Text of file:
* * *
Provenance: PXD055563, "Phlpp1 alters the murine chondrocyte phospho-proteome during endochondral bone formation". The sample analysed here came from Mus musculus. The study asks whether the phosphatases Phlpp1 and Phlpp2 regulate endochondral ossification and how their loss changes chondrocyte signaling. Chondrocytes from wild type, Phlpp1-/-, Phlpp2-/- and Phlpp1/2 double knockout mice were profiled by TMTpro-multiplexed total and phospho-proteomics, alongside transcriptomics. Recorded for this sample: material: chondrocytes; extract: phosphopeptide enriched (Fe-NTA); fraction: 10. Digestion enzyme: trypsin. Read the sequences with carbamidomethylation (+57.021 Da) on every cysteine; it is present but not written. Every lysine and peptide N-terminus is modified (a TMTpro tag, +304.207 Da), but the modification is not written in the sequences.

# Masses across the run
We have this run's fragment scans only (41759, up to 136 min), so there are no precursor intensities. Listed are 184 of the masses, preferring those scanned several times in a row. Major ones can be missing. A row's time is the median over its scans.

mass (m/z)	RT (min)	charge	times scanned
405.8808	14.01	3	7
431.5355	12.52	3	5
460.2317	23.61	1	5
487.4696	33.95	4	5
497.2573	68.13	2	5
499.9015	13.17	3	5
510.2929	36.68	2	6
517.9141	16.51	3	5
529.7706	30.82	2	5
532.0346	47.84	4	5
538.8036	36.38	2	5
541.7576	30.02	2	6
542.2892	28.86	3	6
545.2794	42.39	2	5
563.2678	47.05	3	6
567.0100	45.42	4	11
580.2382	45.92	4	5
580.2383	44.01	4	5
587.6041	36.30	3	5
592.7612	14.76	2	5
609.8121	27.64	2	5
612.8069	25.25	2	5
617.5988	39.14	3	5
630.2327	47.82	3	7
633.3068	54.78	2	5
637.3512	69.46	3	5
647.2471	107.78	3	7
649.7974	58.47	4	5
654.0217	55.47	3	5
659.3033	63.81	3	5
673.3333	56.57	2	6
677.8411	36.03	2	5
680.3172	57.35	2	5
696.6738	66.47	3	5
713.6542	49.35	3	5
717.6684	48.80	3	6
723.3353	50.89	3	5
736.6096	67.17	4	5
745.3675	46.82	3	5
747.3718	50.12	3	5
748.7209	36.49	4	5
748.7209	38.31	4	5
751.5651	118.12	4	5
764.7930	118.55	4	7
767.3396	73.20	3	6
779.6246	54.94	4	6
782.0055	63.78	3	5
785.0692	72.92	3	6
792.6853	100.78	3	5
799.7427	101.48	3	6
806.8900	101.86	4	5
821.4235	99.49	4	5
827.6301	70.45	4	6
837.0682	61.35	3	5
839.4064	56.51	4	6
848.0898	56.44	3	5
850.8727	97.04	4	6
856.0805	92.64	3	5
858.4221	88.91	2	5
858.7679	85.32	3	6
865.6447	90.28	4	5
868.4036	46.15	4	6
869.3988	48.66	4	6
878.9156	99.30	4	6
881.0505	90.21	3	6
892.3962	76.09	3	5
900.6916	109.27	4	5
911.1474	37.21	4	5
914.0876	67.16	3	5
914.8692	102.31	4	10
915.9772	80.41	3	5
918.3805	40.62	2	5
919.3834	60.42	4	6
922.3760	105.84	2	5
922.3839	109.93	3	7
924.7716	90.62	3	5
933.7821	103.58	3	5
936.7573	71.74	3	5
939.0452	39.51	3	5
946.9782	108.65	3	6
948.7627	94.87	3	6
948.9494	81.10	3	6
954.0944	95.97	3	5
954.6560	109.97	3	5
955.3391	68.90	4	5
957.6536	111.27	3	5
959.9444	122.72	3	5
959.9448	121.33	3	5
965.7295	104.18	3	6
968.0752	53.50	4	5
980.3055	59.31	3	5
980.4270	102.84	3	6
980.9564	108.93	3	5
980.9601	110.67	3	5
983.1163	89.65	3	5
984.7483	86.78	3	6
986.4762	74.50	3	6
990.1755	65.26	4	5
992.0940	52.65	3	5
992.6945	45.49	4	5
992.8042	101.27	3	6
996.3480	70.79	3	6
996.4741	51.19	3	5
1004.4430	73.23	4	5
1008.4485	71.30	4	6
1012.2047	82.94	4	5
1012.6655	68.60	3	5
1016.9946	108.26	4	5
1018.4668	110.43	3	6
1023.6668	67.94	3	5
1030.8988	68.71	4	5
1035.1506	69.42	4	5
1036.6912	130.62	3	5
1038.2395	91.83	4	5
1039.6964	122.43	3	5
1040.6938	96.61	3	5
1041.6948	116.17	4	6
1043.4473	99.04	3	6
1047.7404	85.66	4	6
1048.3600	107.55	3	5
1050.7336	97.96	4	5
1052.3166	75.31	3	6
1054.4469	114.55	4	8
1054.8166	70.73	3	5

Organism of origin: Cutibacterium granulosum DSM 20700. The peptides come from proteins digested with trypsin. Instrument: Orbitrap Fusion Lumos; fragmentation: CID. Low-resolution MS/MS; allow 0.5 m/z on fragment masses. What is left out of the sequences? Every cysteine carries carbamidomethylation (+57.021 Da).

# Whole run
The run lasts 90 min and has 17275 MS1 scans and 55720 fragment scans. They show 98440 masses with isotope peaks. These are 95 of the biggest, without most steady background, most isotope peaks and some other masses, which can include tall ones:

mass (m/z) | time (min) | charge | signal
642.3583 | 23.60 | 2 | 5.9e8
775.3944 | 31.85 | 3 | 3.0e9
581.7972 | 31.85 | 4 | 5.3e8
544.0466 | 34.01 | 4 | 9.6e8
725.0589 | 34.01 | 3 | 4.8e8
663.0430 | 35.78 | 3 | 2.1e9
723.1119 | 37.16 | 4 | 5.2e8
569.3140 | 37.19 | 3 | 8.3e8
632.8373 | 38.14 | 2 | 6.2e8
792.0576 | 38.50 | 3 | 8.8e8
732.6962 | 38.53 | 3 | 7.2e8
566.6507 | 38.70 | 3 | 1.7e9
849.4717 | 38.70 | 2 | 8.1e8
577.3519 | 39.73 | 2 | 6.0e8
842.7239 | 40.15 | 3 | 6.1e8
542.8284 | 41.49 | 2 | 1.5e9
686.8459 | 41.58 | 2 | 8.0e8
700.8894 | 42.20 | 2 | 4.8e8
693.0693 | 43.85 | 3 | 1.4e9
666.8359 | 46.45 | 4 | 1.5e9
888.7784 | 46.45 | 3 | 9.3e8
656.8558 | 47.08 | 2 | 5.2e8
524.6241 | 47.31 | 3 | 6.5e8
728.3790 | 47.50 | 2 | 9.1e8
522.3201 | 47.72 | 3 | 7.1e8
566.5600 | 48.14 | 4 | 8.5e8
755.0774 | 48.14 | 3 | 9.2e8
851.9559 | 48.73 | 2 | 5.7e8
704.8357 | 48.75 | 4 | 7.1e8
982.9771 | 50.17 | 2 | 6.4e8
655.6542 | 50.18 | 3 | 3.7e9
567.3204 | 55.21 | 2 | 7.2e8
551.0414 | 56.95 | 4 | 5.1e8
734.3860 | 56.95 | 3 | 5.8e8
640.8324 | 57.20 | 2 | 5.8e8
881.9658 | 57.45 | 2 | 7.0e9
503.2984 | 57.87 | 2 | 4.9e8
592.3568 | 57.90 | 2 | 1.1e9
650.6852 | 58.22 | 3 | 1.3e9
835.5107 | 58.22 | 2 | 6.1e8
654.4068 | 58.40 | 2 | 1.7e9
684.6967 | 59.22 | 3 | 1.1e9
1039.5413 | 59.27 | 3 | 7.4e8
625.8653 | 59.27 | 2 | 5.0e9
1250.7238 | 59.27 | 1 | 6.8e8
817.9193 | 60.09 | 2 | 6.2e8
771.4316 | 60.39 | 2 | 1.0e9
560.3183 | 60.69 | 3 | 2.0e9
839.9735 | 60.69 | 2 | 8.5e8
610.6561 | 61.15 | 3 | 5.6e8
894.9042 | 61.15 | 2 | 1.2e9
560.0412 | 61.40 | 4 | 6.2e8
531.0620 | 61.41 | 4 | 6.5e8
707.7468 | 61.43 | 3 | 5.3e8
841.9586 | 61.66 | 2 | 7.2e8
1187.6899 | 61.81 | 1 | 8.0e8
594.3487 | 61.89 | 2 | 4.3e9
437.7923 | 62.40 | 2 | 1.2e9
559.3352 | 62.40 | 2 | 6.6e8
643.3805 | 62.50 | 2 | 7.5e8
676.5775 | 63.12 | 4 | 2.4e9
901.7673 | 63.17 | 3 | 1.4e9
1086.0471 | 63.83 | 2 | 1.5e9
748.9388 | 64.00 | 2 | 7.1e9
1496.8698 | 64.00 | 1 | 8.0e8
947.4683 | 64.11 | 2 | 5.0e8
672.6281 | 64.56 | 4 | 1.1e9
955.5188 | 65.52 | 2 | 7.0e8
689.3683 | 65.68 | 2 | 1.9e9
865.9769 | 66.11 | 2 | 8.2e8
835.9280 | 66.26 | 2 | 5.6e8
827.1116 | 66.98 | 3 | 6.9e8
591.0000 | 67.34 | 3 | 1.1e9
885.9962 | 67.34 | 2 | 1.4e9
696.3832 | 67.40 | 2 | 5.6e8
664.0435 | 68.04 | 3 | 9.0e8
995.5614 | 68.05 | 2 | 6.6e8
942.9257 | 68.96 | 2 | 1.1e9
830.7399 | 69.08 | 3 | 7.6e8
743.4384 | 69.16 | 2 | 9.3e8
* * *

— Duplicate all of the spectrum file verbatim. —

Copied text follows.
Provenance: PXD055563, "Phlpp1 alters the murine chondrocyte phospho-proteome during endochondral bone formation". The sample analysed here came from Mus musculus. The study asks whether the phosphatases Phlpp1 and Phlpp2 regulate endochondral ossification and how their loss changes chondrocyte signaling. Chondrocytes from wild type, Phlpp1-/-, Phlpp2-/- and Phlpp1/2 double knockout mice were profiled by TMTpro-multiplexed total and phospho-proteomics, alongside transcriptomics. Recorded for this sample: material: chondrocytes; extract: phosphopeptide enriched (Fe-NTA); fraction: 10. Digestion enzyme: trypsin. Read the sequences with carbamidomethylation (+57.021 Da) on every cysteine; it is present but not written. Every lysine and peptide N-terminus is modified (a TMTpro tag, +304.207 Da), but the modification is not written in the sequences.

# Masses across the run
We have this run's fragment scans only (41759, up to 136 min), so there are no precursor intensities. Listed are 184 of the masses, preferring those scanned several times in a row. Major ones can be missing. A row's time is the median over its scans.

mass (m/z)	RT (min)	charge	times scanned
405.8808	14.01	3	7
431.5355	12.52	3	5
460.2317	23.61	1	5
487.4696	33.95	4	5
497.2573	68.13	2	5
499.9015	13.17	3	5
510.2929	36.68	2	6
517.9141	16.51	3	5
529.7706	30.82	2	5
532.0346	47.84	4	5
538.8036	36.38	2	5
541.7576	30.02	2	6
542.2892	28.86	3	6
545.2794	42.39	2	5
563.2678	47.05	3	6
567.0100	45.42	4	11
580.2382	45.92	4	5
580.2383	44.01	4	5
587.6041	36.30	3	5
592.7612	14.76	2	5
609.8121	27.64	2	5
612.8069	25.25	2	5
617.5988	39.14	3	5
630.2327	47.82	3	7
633.3068	54.78	2	5
637.3512	69.46	3	5
647.2471	107.78	3	7
649.7974	58.47	4	5
654.0217	55.47	3	5
659.3033	63.81	3	5
673.3333	56.57	2	6
677.8411	36.03	2	5
680.3172	57.35	2	5
696.6738	66.47	3	5
713.6542	49.35	3	5
717.6684	48.80	3	6
723.3353	50.89	3	5
736.6096	67.17	4	5
745.3675	46.82	3	5
747.3718	50.12	3	5
748.7209	36.49	4	5
748.7209	38.31	4	5
751.5651	118.12	4	5
764.7930	118.55	4	7
767.3396	73.20	3	6
779.6246	54.94	4	6
782.0055	63.78	3	5
785.0692	72.92	3	6
792.6853	100.78	3	5
799.7427	101.48	3	6
806.8900	101.86	4	5
821.4235	99.49	4	5
827.6301	70.45	4	6
837.0682	61.35	3	5
839.4064	56.51	4	6
848.0898	56.44	3	5
850.8727	97.04	4	6
856.0805	92.64	3	5
858.4221	88.91	2	5
858.7679	85.32	3	6
865.6447	90.28	4	5
868.4036	46.15	4	6
869.3988	48.66	4	6
878.9156	99.30	4	6
881.0505	90.21	3	6
892.3962	76.09	3	5
900.6916	109.27	4	5
911.1474	37.21	4	5
914.0876	67.16	3	5
914.8692	102.31	4	10
915.9772	80.41	3	5
918.3805	40.62	2	5
919.3834	60.42	4	6
922.3760	105.84	2	5
922.3839	109.93	3	7
924.7716	90.62	3	5
933.7821	103.58	3	5
936.7573	71.74	3	5
939.0452	39.51	3	5
946.9782	108.65	3	6
948.7627	94.87	3	6
948.9494	81.10	3	6
954.0944	95.97	3	5
954.6560	109.97	3	5
955.3391	68.90	4	5
957.6536	111.27	3	5
959.9444	122.72	3	5
959.9448	121.33	3	5
965.7295	104.18	3	6
968.0752	53.50	4	5
980.3055	59.31	3	5
980.4270	102.84	3	6
980.9564	108.93	3	5
980.9601	110.67	3	5
983.1163	89.65	3	5
984.7483	86.78	3	6
986.4762	74.50	3	6
990.1755	65.26	4	5
992.0940	52.65	3	5
992.6945	45.49	4	5
992.8042	101.27	3	6
996.3480	70.79	3	6
996.4741	51.19	3	5
1004.4430	73.23	4	5
1008.4485	71.30	4	6
1012.2047	82.94	4	5
1012.6655	68.60	3	5
1016.9946	108.26	4	5
1018.4668	110.43	3	6
1023.6668	67.94	3	5
1030.8988	68.71	4	5
1035.1506	69.42	4	5
1036.6912	130.62	3	5
1038.2395	91.83	4	5
1039.6964	122.43	3	5
1040.6938	96.61	3	5
1041.6948	116.17	4	6
1043.4473	99.04	3	6
1047.7404	85.66	4	6
1048.3600	107.55	3	5
1050.7336	97.96	4	5
1052.3166	75.31	3	6
1054.4469	114.55	4	8
1054.8166	70.73	3	5

Organism of origin: Cutibacterium granulosum DSM 20700. The peptides come from proteins digested with trypsin. Instrument: Orbitrap Fusion Lumos; fragmentation: CID. Low-resolution MS/MS; allow 0.5 m/z on fragment masses. What is left out of the sequences? Every cysteine carries carbamidomethylation (+57.021 Da).

# Whole run
The run lasts 90 min and has 17275 MS1 scans and 55720 fragment scans. They show 98440 masses with isotope peaks. These are 95 of the biggest, without most steady background, most isotope peaks and some other masses, which can include tall ones:

mass (m/z) | time (min) | charge | signal
642.3583 | 23.60 | 2 | 5.9e8
775.3944 | 31.85 | 3 | 3.0e9
581.7972 | 31.85 | 4 | 5.3e8
544.0466 | 34.01 | 4 | 9.6e8
725.0589 | 34.01 | 3 | 4.8e8
663.0430 | 35.78 | 3 | 2.1e9
723.1119 | 37.16 | 4 | 5.2e8
569.3140 | 37.19 | 3 | 8.3e8
632.8373 | 38.14 | 2 | 6.2e8
792.0576 | 38.50 | 3 | 8.8e8
732.6962 | 38.53 | 3 | 7.2e8
566.6507 | 38.70 | 3 | 1.7e9
849.4717 | 38.70 | 2 | 8.1e8
577.3519 | 39.73 | 2 | 6.0e8
842.7239 | 40.15 | 3 | 6.1e8
542.8284 | 41.49 | 2 | 1.5e9
686.8459 | 41.58 | 2 | 8.0e8
700.8894 | 42.20 | 2 | 4.8e8
693.0693 | 43.85 | 3 | 1.4e9
666.8359 | 46.45 | 4 | 1.5e9
888.7784 | 46.45 | 3 | 9.3e8
656.8558 | 47.08 | 2 | 5.2e8
524.6241 | 47.31 | 3 | 6.5e8
728.3790 | 47.50 | 2 | 9.1e8
522.3201 | 47.72 | 3 | 7.1e8
566.5600 | 48.14 | 4 | 8.5e8
755.0774 | 48.14 | 3 | 9.2e8
851.9559 | 48.73 | 2 | 5.7e8
704.8357 | 48.75 | 4 | 7.1e8
982.9771 | 50.17 | 2 | 6.4e8
655.6542 | 50.18 | 3 | 3.7e9
567.3204 | 55.21 | 2 | 7.2e8
551.0414 | 56.95 | 4 | 5.1e8
734.3860 | 56.95 | 3 | 5.8e8
640.8324 | 57.20 | 2 | 5.8e8
881.9658 | 57.45 | 2 | 7.0e9
503.2984 | 57.87 | 2 | 4.9e8
592.3568 | 57.90 | 2 | 1.1e9
650.6852 | 58.22 | 3 | 1.3e9
835.5107 | 58.22 | 2 | 6.1e8
654.4068 | 58.40 | 2 | 1.7e9
684.6967 | 59.22 | 3 | 1.1e9
1039.5413 | 59.27 | 3 | 7.4e8
625.8653 | 59.27 | 2 | 5.0e9
1250.7238 | 59.27 | 1 | 6.8e8
817.9193 | 60.09 | 2 | 6.2e8
771.4316 | 60.39 | 2 | 1.0e9
560.3183 | 60.69 | 3 | 2.0e9
839.9735 | 60.69 | 2 | 8.5e8
610.6561 | 61.15 | 3 | 5.6e8
894.9042 | 61.15 | 2 | 1.2e9
560.0412 | 61.40 | 4 | 6.2e8
531.0620 | 61.41 | 4 | 6.5e8
707.7468 | 61.43 | 3 | 5.3e8
841.9586 | 61.66 | 2 | 7.2e8
1187.6899 | 61.81 | 1 | 8.0e8
594.3487 | 61.89 | 2 | 4.3e9
437.7923 | 62.40 | 2 | 1.2e9
559.3352 | 62.40 | 2 | 6.6e8
643.3805 | 62.50 | 2 | 7.5e8
676.5775 | 63.12 | 4 | 2.4e9
901.7673 | 63.17 | 3 | 1.4e9
1086.0471 | 63.83 | 2 | 1.5e9
748.9388 | 64.00 | 2 | 7.1e9
1496.8698 | 64.00 | 1 | 8.0e8
947.4683 | 64.11 | 2 | 5.0e8
672.6281 | 64.56 | 4 | 1.1e9
955.5188 | 65.52 | 2 | 7.0e8
689.3683 | 65.68 | 2 | 1.9e9
865.9769 | 66.11 | 2 | 8.2e8
835.9280 | 66.26 | 2 | 5.6e8
827.1116 | 66.98 | 3 | 6.9e8
591.0000 | 67.34 | 3 | 1.1e9
885.9962 | 67.34 | 2 | 1.4e9
696.3832 | 67.40 | 2 | 5.6e8
664.0435 | 68.04 | 3 | 9.0e8
995.5614 | 68.05 | 2 | 6.6e8
942.9257 | 68.96 | 2 | 1.1e9
830.7399 | 69.08 | 3 | 7.6e8
743.4384 | 69.16 | 2 | 9.3e8